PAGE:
How Serious Is Hepatitis C?

The disease can be deadly. A person exposed to the virus has an 85 percent chance of developing the chronic disease. More than 25 percent of those developing chronic hepatitis C die of cirrhosis or liver cancer. An estimated 8,000 to 10,000 people die each year of hepatitis C and this number is expected to triple over the next two decades.

Is There Treatment Available?

Two treatments have proven effective. Both include use of alpha interferon. Interferon is a naturally occurring protein that fights the infection and is produced commercially through recombinant DNA biotechnology. Interferon treatment eliminates the virus in 10 to 20 percent of cases and improves liver functioning in another 10 to 20 percent. When interferon is combined with Ribavirin, the resulting combination eliminates the virus in 40- 50 percent of cases.

Why Is Hepatitis C Appearing in Middle-Age Women and Why Is This an Issue For the Society for Advancement of Women's Health Research?

While hepatitis C does not uniquely affect women, we believe that many women -- particularly those who unknowingly received blood transfusions during C- section deliveries -- are at special risk. Health professionals must understand the significance of this disease and learn to diagnose and treat hepatitis C.

What Is the Federal Government Doing About Hepatitis C?

The Food And Drug Administration has delayed completion of the first phase of its "look-back" program until March 1999. The program will identify those who received transfusions of contaminated blood donated between 1988 and 1992. Some notification has already begun.

But the FDA effort leaves out a large number of people who may have contracted the virus. Persons infected through transfusions before that date -- including most of the women infected during C-section births and critically ill newborns -- wouldn't receive notification.

What Should People Do Who Think They May Have Hepatitis C?

Any concerned individuals should contact their doctor and request an antibody test for hepatitis C. A positive test result should be followed by a second test to confirm the virus is present. The best person to conduct the test is a specialist in liver diseases -- a gastroenterologist or heptologist.


Hepatitis C is a chronic blood virus that currently infects between four and five million Americans. It was unrecognized before 1989 and an effective test to screen blood products for hepatitis C infection was not developed until 1992. It is spread through blood to blood contact.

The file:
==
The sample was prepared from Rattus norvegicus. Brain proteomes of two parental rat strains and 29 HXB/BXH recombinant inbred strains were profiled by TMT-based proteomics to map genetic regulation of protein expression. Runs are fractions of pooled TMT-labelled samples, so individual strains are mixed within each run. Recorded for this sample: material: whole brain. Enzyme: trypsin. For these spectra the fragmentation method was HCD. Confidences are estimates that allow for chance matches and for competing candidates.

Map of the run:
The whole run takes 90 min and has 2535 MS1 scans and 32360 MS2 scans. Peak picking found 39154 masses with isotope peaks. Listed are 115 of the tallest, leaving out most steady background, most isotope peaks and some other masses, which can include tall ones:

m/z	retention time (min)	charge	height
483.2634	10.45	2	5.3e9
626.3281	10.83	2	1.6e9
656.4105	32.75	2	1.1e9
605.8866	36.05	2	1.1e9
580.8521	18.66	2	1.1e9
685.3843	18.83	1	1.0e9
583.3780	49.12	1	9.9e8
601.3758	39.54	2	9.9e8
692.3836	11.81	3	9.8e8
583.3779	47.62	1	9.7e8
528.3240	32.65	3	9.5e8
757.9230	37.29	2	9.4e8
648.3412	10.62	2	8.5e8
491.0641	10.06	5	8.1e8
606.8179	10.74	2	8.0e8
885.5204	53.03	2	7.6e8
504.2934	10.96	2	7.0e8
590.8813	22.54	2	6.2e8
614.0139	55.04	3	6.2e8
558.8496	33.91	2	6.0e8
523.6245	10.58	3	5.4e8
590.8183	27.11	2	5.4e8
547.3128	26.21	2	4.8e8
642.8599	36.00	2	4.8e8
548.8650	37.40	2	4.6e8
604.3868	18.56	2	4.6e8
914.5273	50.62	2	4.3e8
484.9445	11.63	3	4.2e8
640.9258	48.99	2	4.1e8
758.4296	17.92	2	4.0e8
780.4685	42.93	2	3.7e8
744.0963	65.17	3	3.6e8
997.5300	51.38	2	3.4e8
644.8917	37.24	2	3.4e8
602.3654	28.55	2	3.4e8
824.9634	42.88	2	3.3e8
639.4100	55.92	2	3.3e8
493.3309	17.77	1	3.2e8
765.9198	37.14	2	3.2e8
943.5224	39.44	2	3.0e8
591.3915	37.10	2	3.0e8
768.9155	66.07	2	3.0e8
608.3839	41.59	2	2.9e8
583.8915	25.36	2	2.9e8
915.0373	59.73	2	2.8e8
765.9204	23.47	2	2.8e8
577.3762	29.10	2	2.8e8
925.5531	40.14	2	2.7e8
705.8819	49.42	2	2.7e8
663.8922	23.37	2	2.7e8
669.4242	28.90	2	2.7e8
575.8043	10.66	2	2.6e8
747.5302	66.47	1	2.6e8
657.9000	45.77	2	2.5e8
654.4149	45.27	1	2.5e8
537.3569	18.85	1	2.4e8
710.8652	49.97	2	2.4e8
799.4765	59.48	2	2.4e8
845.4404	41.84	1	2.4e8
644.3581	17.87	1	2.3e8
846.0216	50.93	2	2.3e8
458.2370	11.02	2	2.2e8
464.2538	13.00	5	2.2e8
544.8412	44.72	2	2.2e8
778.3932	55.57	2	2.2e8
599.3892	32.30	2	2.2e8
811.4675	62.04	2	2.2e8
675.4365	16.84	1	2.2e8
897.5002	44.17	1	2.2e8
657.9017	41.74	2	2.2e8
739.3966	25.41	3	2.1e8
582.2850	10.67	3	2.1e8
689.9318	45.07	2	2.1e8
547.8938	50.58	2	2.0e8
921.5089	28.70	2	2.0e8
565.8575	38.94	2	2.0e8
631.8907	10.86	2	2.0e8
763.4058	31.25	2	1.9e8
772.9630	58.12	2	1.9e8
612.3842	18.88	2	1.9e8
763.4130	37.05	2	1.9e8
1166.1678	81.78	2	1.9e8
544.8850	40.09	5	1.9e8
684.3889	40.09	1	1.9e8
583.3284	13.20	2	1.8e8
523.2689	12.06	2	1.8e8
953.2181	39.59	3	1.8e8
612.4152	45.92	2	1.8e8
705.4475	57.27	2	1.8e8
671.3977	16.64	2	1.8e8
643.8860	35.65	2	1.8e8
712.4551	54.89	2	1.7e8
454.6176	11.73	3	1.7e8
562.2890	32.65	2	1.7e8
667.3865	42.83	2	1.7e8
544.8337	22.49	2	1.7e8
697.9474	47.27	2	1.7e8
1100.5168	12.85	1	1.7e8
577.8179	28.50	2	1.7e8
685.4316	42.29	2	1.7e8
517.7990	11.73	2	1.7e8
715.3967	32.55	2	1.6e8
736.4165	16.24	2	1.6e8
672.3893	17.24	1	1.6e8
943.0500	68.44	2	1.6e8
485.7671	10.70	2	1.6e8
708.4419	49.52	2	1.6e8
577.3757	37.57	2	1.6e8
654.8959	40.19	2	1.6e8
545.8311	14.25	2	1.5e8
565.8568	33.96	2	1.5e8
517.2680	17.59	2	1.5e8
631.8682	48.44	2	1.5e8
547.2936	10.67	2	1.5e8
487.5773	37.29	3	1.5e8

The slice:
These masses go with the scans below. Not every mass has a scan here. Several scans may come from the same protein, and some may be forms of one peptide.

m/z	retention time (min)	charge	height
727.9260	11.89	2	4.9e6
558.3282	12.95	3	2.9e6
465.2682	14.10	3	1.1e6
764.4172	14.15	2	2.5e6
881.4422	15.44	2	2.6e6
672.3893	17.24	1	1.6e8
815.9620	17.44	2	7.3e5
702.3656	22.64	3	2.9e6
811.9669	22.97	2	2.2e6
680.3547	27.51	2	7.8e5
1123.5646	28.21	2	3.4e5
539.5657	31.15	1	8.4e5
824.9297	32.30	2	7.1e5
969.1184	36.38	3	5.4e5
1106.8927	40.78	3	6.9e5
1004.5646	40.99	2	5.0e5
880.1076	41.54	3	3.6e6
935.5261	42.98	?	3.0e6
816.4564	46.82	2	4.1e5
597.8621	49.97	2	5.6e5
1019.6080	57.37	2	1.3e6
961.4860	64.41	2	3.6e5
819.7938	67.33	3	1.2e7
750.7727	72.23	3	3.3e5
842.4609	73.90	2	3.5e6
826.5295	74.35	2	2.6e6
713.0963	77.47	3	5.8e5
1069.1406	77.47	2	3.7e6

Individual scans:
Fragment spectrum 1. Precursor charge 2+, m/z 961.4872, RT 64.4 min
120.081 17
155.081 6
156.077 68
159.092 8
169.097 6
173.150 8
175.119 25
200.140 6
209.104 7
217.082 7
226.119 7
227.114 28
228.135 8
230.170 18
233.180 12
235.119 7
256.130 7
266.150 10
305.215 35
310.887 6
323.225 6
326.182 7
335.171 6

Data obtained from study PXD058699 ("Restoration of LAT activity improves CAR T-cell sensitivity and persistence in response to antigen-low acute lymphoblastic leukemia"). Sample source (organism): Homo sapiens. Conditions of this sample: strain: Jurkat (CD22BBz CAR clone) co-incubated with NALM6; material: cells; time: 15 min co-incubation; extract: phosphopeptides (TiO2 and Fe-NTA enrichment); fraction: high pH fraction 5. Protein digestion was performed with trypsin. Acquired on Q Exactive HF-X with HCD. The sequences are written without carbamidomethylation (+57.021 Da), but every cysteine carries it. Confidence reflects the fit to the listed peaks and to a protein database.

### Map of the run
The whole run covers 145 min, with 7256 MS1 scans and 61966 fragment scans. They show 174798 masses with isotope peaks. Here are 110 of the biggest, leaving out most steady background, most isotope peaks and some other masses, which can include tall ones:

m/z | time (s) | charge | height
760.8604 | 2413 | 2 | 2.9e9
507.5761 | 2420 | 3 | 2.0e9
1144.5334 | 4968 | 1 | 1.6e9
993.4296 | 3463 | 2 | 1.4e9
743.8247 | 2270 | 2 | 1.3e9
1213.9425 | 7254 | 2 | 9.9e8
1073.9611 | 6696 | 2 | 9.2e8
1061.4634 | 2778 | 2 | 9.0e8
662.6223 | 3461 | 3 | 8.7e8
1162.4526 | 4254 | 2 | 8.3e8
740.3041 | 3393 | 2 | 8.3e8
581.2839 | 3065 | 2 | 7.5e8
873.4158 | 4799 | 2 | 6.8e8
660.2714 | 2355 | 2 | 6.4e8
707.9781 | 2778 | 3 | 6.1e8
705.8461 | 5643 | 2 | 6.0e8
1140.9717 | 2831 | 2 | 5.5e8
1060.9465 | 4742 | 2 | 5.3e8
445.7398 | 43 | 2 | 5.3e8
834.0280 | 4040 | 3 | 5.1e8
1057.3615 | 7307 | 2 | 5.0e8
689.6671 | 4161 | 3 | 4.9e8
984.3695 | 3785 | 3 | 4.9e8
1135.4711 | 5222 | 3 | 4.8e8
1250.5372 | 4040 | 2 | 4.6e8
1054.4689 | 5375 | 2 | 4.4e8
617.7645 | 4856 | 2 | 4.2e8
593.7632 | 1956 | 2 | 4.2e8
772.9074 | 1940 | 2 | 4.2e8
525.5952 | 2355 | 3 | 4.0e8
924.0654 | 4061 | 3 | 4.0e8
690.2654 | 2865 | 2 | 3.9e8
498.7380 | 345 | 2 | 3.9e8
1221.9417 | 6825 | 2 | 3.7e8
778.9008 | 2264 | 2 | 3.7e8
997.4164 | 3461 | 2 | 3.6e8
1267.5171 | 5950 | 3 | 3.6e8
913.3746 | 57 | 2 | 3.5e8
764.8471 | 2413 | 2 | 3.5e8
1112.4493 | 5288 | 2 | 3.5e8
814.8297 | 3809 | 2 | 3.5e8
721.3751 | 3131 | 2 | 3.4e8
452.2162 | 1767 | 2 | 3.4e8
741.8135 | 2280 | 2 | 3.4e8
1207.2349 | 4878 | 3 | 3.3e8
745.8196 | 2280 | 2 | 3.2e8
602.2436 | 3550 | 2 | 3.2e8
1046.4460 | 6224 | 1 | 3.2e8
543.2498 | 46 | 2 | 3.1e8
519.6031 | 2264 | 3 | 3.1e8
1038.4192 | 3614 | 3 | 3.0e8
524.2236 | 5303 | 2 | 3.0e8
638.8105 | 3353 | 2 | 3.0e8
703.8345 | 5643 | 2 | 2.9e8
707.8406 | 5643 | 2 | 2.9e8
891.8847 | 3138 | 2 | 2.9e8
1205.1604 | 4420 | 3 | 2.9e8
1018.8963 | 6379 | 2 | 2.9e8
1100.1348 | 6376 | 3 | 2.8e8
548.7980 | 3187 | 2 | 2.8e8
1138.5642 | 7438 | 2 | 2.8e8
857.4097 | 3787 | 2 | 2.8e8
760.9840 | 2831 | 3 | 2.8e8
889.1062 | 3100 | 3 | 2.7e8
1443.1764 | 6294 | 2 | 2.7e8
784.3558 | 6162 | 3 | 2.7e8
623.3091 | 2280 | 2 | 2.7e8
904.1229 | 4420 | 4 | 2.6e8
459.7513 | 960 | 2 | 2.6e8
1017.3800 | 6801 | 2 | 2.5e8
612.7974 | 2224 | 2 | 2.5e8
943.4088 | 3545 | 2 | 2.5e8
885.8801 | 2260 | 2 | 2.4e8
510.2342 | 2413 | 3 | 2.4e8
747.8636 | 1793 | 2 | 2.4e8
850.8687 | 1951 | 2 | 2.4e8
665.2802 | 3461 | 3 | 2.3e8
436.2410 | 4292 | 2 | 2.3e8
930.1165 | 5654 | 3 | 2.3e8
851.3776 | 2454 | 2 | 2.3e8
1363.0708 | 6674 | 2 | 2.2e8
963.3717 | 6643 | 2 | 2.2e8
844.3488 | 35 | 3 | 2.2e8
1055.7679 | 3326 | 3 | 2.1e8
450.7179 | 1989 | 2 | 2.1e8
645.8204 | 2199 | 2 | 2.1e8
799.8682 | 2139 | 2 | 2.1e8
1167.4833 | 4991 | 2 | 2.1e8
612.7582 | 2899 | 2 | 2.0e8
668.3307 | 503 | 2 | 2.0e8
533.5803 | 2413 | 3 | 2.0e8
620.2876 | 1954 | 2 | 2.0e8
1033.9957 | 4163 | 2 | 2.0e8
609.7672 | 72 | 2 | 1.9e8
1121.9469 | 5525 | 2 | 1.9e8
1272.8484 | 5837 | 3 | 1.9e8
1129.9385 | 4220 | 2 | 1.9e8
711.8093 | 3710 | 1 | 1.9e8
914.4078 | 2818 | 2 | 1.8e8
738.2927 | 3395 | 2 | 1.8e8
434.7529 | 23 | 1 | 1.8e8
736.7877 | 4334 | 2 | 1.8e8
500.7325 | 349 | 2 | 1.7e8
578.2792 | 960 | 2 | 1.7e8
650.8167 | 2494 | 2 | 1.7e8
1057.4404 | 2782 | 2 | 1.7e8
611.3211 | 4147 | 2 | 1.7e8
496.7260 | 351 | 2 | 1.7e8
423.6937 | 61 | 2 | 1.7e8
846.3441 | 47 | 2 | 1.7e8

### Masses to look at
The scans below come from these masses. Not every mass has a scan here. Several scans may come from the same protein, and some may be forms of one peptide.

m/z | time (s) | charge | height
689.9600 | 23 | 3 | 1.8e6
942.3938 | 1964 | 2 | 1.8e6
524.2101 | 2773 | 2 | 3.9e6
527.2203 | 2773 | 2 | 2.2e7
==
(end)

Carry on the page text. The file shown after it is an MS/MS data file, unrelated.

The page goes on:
The disease attacks the liver and can be deadly. Eighty five percent of those exposed to hepatitis C will be infected for life. Approximately 25-30 percent of those who contract the disease develop cirrhosis of the liver. Out of that group, 25 percent die of cirrhosis or liver cancer.

Hepatitis C is spread mainly by direct contact with contaminated blood. In October 1998, a report called "Hepatitis C: Silent Epidemic, Mute Public Health Response" was adopted by the House Committee on Government Reform and Oversight. It estimated that approximately one million people may have contracted the potentially fatal liver infection during blood transfusions before effective screening tests were developed.

It is estimated that 250,000 women may have contracted hepatitis C through cesarean sections, the most common surgery in the United States. Transfusions were often given during or after C-sections, especially in the 1970's and 1980's when the risk of hepatitis C infection was highest. Women were often unaware they received a blood transfusion because most of the time they were sedated when they got blood.

Hepatitis C is often called the "silent epidemic" because the symptoms are vague or easily misdiagnosed as a host of other illnesses. Because the virus usually does not produce signs or symptoms for the first decade, by the time they do appear the disease has often caused serious liver damage.

A new treatment was approved by the Food and Drug Administration in June called Rebetron. It is a combination of ribavirin and interferon. Studies have shown that up to 50 percent of treated patients were free of detectable virus a year later.

SOURCE Society for the Advancement of Womens' Health Research ; CO: Society for the Advancement of Womens' Health Research; ST: District of Columbia; IN: HEA MTC; SU: LEG; 10/21/98 14:39 EDT http://www.prnewswire.com